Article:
I am not an isolationist. We belong to each other, of course, we do. The people of Syria are our people. This vicious civil war has been going on since spring 2011 and Syria’s children dying horrific deaths, her activists have been murdered, more than 100,000 of her people have been killed, some of them with the neuro-toxins of chemical warfare, and there are 2 million – million! – refugees.
Who could isolate themselves from such suffering? Who would turn away from such evil?
And yet I am absolutely against any military intervention in Syria.
Bombing Syria will not solve a single thing in this conflict and it will bear repercussions for decades. Precedent has been set by other conflicts, particularly in the Middle East, that bombings are not strategic and military intervention will not fix anything, particularly over the long term.
There are many logistical, political, reasonable, legal, and just-plain-common-sense reasons for our nations to avoid bombing or military action in Syria. (Check out questions 6 & 7 in this article at the Washington Post, 9 Questions About Syria You Were Too Embarrassed to Ask)
But beyond the obvious and well-documented reasons and precedents to avoid military conflict in the Middle East again, let me add this reminder:
Redemptive violence is a myth.
In the same way that I want to be a feminist in the way that I believe Jesus would be a feminist, I want to engage with world conflict in the way I believe Jesus would engage with world conflict. I believe that followers of Jesus should never be the ones calling out for war or bombings or violence of any kind. Violence is evil, and partaking in violence will never bring about real or lasting peace. Each side in this conflict believes they are in the right and it’s clear there is no “good guy” here. Violence continues and spirals and worsens and there is no redemption in sight. Why would we contribute to that evil in any way?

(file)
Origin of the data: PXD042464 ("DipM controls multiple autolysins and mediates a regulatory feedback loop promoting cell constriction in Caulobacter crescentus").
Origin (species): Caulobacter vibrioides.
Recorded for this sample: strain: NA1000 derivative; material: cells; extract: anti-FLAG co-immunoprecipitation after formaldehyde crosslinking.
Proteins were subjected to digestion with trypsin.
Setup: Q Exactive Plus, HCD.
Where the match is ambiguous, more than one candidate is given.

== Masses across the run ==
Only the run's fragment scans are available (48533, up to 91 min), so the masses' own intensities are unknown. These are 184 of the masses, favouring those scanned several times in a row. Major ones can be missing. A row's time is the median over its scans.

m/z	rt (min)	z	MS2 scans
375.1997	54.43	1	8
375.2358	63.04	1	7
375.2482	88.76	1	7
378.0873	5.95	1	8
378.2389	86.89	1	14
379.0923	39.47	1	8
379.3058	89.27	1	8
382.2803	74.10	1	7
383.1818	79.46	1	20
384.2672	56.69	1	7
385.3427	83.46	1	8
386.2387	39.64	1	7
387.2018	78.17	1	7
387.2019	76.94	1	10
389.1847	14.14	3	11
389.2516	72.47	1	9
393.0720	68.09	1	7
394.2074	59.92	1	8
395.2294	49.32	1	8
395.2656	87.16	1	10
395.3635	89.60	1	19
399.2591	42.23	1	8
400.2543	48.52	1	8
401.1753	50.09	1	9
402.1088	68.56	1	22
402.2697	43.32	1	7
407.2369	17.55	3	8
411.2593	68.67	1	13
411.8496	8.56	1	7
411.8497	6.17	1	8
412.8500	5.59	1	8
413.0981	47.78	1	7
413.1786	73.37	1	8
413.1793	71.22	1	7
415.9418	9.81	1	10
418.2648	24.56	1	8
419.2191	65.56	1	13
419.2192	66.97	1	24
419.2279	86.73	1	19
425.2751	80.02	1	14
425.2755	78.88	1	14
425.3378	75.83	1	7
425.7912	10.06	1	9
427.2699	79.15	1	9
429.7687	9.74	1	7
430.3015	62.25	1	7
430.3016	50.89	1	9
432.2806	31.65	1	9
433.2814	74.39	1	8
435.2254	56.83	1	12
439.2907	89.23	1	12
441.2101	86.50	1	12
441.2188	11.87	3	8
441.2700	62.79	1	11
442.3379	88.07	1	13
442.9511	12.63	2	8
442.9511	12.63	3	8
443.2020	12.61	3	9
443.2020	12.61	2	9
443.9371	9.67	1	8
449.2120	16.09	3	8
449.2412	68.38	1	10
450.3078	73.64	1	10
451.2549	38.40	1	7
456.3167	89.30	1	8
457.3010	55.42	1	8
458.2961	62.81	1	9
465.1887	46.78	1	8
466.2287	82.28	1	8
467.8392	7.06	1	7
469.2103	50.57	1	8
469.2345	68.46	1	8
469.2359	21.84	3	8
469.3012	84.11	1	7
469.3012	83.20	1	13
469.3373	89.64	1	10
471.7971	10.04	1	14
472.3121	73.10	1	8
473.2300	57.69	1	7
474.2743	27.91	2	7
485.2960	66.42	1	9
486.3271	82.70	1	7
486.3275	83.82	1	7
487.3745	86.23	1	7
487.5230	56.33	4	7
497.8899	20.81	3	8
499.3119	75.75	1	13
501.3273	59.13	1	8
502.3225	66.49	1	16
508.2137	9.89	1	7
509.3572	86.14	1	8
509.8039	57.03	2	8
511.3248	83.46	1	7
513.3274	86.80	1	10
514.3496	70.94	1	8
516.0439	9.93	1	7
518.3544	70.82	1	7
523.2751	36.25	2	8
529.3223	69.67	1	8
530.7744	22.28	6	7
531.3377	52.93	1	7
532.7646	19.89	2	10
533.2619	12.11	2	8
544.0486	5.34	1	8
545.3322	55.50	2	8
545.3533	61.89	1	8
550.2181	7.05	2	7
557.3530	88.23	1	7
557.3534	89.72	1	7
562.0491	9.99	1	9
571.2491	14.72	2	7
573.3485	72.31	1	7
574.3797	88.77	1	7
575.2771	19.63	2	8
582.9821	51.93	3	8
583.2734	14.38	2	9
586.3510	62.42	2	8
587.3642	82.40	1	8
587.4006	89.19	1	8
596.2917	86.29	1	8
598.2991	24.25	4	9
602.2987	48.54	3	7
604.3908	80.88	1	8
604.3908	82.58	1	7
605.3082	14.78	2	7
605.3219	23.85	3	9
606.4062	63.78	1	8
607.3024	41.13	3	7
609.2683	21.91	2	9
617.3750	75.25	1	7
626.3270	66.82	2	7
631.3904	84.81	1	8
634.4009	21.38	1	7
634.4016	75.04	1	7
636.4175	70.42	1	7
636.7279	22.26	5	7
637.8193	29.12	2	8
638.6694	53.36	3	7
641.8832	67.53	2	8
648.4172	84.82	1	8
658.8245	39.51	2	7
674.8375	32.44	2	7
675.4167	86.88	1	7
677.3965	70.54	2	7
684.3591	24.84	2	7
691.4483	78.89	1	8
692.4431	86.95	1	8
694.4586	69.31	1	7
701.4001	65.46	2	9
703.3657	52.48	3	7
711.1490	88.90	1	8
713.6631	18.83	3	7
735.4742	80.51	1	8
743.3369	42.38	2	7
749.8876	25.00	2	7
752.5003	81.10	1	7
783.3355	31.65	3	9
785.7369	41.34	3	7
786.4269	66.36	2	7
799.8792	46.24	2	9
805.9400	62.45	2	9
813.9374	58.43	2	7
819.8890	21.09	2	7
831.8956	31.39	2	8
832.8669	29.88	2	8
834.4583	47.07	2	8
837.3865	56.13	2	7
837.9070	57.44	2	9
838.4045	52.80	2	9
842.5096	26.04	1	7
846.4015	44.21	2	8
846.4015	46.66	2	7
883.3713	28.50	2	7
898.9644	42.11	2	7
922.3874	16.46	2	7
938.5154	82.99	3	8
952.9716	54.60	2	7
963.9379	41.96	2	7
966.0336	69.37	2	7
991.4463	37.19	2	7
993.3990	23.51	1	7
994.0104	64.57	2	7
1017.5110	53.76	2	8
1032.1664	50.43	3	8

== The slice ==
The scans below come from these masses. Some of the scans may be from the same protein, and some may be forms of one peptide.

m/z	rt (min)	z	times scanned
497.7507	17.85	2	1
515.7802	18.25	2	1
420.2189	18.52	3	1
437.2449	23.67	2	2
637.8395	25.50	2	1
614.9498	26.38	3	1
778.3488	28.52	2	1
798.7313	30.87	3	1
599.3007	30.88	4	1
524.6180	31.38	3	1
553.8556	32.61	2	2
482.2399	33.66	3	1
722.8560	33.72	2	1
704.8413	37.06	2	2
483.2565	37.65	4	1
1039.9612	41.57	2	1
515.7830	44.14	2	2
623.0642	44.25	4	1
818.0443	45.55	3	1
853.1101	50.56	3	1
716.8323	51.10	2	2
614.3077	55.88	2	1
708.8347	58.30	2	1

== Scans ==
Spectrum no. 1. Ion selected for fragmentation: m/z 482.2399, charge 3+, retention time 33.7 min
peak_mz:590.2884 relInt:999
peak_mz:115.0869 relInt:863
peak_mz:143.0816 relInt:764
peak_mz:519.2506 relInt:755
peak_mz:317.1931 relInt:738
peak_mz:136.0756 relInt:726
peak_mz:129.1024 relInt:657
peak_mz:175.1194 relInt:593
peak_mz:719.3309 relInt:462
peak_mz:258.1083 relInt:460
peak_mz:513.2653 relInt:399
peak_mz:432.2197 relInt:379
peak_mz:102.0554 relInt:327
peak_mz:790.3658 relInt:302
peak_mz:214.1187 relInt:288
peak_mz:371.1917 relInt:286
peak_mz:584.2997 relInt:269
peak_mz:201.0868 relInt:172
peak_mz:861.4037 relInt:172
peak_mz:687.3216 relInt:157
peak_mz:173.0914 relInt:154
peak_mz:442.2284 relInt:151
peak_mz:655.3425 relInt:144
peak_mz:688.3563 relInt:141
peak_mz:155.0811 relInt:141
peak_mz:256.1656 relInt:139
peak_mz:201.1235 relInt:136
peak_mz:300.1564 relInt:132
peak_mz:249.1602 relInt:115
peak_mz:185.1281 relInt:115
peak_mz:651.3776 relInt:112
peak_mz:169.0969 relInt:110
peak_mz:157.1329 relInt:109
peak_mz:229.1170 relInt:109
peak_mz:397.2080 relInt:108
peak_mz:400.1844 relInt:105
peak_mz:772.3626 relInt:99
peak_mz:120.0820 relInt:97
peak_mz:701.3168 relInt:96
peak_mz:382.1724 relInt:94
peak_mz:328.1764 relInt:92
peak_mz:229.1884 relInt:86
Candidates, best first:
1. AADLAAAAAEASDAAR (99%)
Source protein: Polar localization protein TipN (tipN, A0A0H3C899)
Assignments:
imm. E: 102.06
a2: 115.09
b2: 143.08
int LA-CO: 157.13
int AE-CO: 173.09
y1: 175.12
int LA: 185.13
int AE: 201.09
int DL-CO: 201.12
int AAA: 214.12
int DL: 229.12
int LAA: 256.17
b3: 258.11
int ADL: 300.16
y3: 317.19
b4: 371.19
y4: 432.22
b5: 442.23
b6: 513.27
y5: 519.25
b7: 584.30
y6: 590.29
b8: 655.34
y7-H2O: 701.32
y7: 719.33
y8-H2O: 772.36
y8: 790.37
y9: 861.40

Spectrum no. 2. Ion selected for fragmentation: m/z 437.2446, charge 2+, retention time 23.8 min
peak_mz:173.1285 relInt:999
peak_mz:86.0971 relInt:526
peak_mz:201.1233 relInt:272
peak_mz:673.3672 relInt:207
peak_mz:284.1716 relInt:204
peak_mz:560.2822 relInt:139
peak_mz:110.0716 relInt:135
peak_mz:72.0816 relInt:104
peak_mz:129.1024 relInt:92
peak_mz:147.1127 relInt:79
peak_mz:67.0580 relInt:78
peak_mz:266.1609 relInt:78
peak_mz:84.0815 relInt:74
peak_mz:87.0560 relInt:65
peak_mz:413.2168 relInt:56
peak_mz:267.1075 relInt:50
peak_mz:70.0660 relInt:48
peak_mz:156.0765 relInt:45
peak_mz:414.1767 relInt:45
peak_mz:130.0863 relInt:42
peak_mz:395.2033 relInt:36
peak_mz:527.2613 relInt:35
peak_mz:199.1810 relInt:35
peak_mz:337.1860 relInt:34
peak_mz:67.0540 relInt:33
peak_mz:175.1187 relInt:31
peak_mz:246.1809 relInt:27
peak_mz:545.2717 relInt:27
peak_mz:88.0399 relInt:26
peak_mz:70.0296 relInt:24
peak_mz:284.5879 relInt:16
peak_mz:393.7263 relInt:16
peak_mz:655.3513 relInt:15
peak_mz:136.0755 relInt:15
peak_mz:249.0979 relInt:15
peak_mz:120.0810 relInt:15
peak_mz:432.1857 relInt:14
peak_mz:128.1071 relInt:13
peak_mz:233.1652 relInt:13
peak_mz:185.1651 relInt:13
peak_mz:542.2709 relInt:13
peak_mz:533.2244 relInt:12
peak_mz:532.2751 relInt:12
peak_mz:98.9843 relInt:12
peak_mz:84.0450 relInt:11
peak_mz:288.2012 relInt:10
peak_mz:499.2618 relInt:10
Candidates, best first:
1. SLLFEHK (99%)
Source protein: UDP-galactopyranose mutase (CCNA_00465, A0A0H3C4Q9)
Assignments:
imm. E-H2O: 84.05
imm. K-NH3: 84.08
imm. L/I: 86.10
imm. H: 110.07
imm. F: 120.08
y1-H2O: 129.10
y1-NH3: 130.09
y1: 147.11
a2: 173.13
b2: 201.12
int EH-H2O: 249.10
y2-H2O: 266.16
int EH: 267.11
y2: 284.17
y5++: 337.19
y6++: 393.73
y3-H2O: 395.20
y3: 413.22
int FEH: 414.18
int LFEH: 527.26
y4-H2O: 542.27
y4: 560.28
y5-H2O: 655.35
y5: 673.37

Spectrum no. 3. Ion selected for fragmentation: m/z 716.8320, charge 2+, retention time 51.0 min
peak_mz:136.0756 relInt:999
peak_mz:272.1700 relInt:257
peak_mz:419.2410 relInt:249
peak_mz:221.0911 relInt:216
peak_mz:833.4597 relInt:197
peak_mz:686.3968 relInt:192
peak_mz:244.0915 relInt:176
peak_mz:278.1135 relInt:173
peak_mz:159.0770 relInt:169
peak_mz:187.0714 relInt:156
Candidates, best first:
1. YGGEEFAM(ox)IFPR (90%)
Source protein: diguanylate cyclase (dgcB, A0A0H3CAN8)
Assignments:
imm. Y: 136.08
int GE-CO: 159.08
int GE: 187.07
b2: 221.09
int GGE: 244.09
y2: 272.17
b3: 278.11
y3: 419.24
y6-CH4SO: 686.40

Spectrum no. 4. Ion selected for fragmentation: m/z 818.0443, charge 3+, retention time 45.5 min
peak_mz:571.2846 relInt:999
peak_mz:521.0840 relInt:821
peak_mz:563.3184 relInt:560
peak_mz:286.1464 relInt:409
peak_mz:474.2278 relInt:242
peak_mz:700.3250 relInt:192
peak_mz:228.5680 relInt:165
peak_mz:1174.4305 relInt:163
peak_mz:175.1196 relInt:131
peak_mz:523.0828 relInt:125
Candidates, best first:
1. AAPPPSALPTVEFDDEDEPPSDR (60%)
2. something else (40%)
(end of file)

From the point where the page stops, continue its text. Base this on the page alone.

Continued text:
We sow the wind, as the prophet Hosea warned, and then we are surprised when we reap the whirlwind.
As followers of Jesus, we are meant to live the ways of our Saviour into every corner of our existence. In this instance, I support and engage with efforts advocating for immediate care of refugees, worldwide diplomatic pressure and dialogue, particularly with Syria’s neighbours and allies, and a strong commitment to the practice of non-violence. We should be the voices and hands of peace making in our world. Walter Wink calls this “the third way” – the action alternative from military intervention and isolationism.
Non-violence isn’t passive: it’s active and hard and real. It’s a discipline and it subverts violence with radical peace-making.
Disciples of Jesus are meant to live as ambassadors and signs of God’s shalom. Peace-making is not for the faint of heart and it is the prophetic call of the believer.
We must pursue the third way – not passive and yet not violent, this is the way of the peace maker.
Go on and write or call or email your government to make sure your voice is heard.
Go on and give money NGOs and ministries working to relieve suffering, particularly for refugees, and to end conflict within Syria.
Go on and become active in the refugee community of our city.
Go on and speak up in your community and take the side of peace making.
Go on and sign petitions or participate in peaceful protest.
Go on and educate yourself.
And go on and pray – with your voices, your spirits, your bodies – for peace.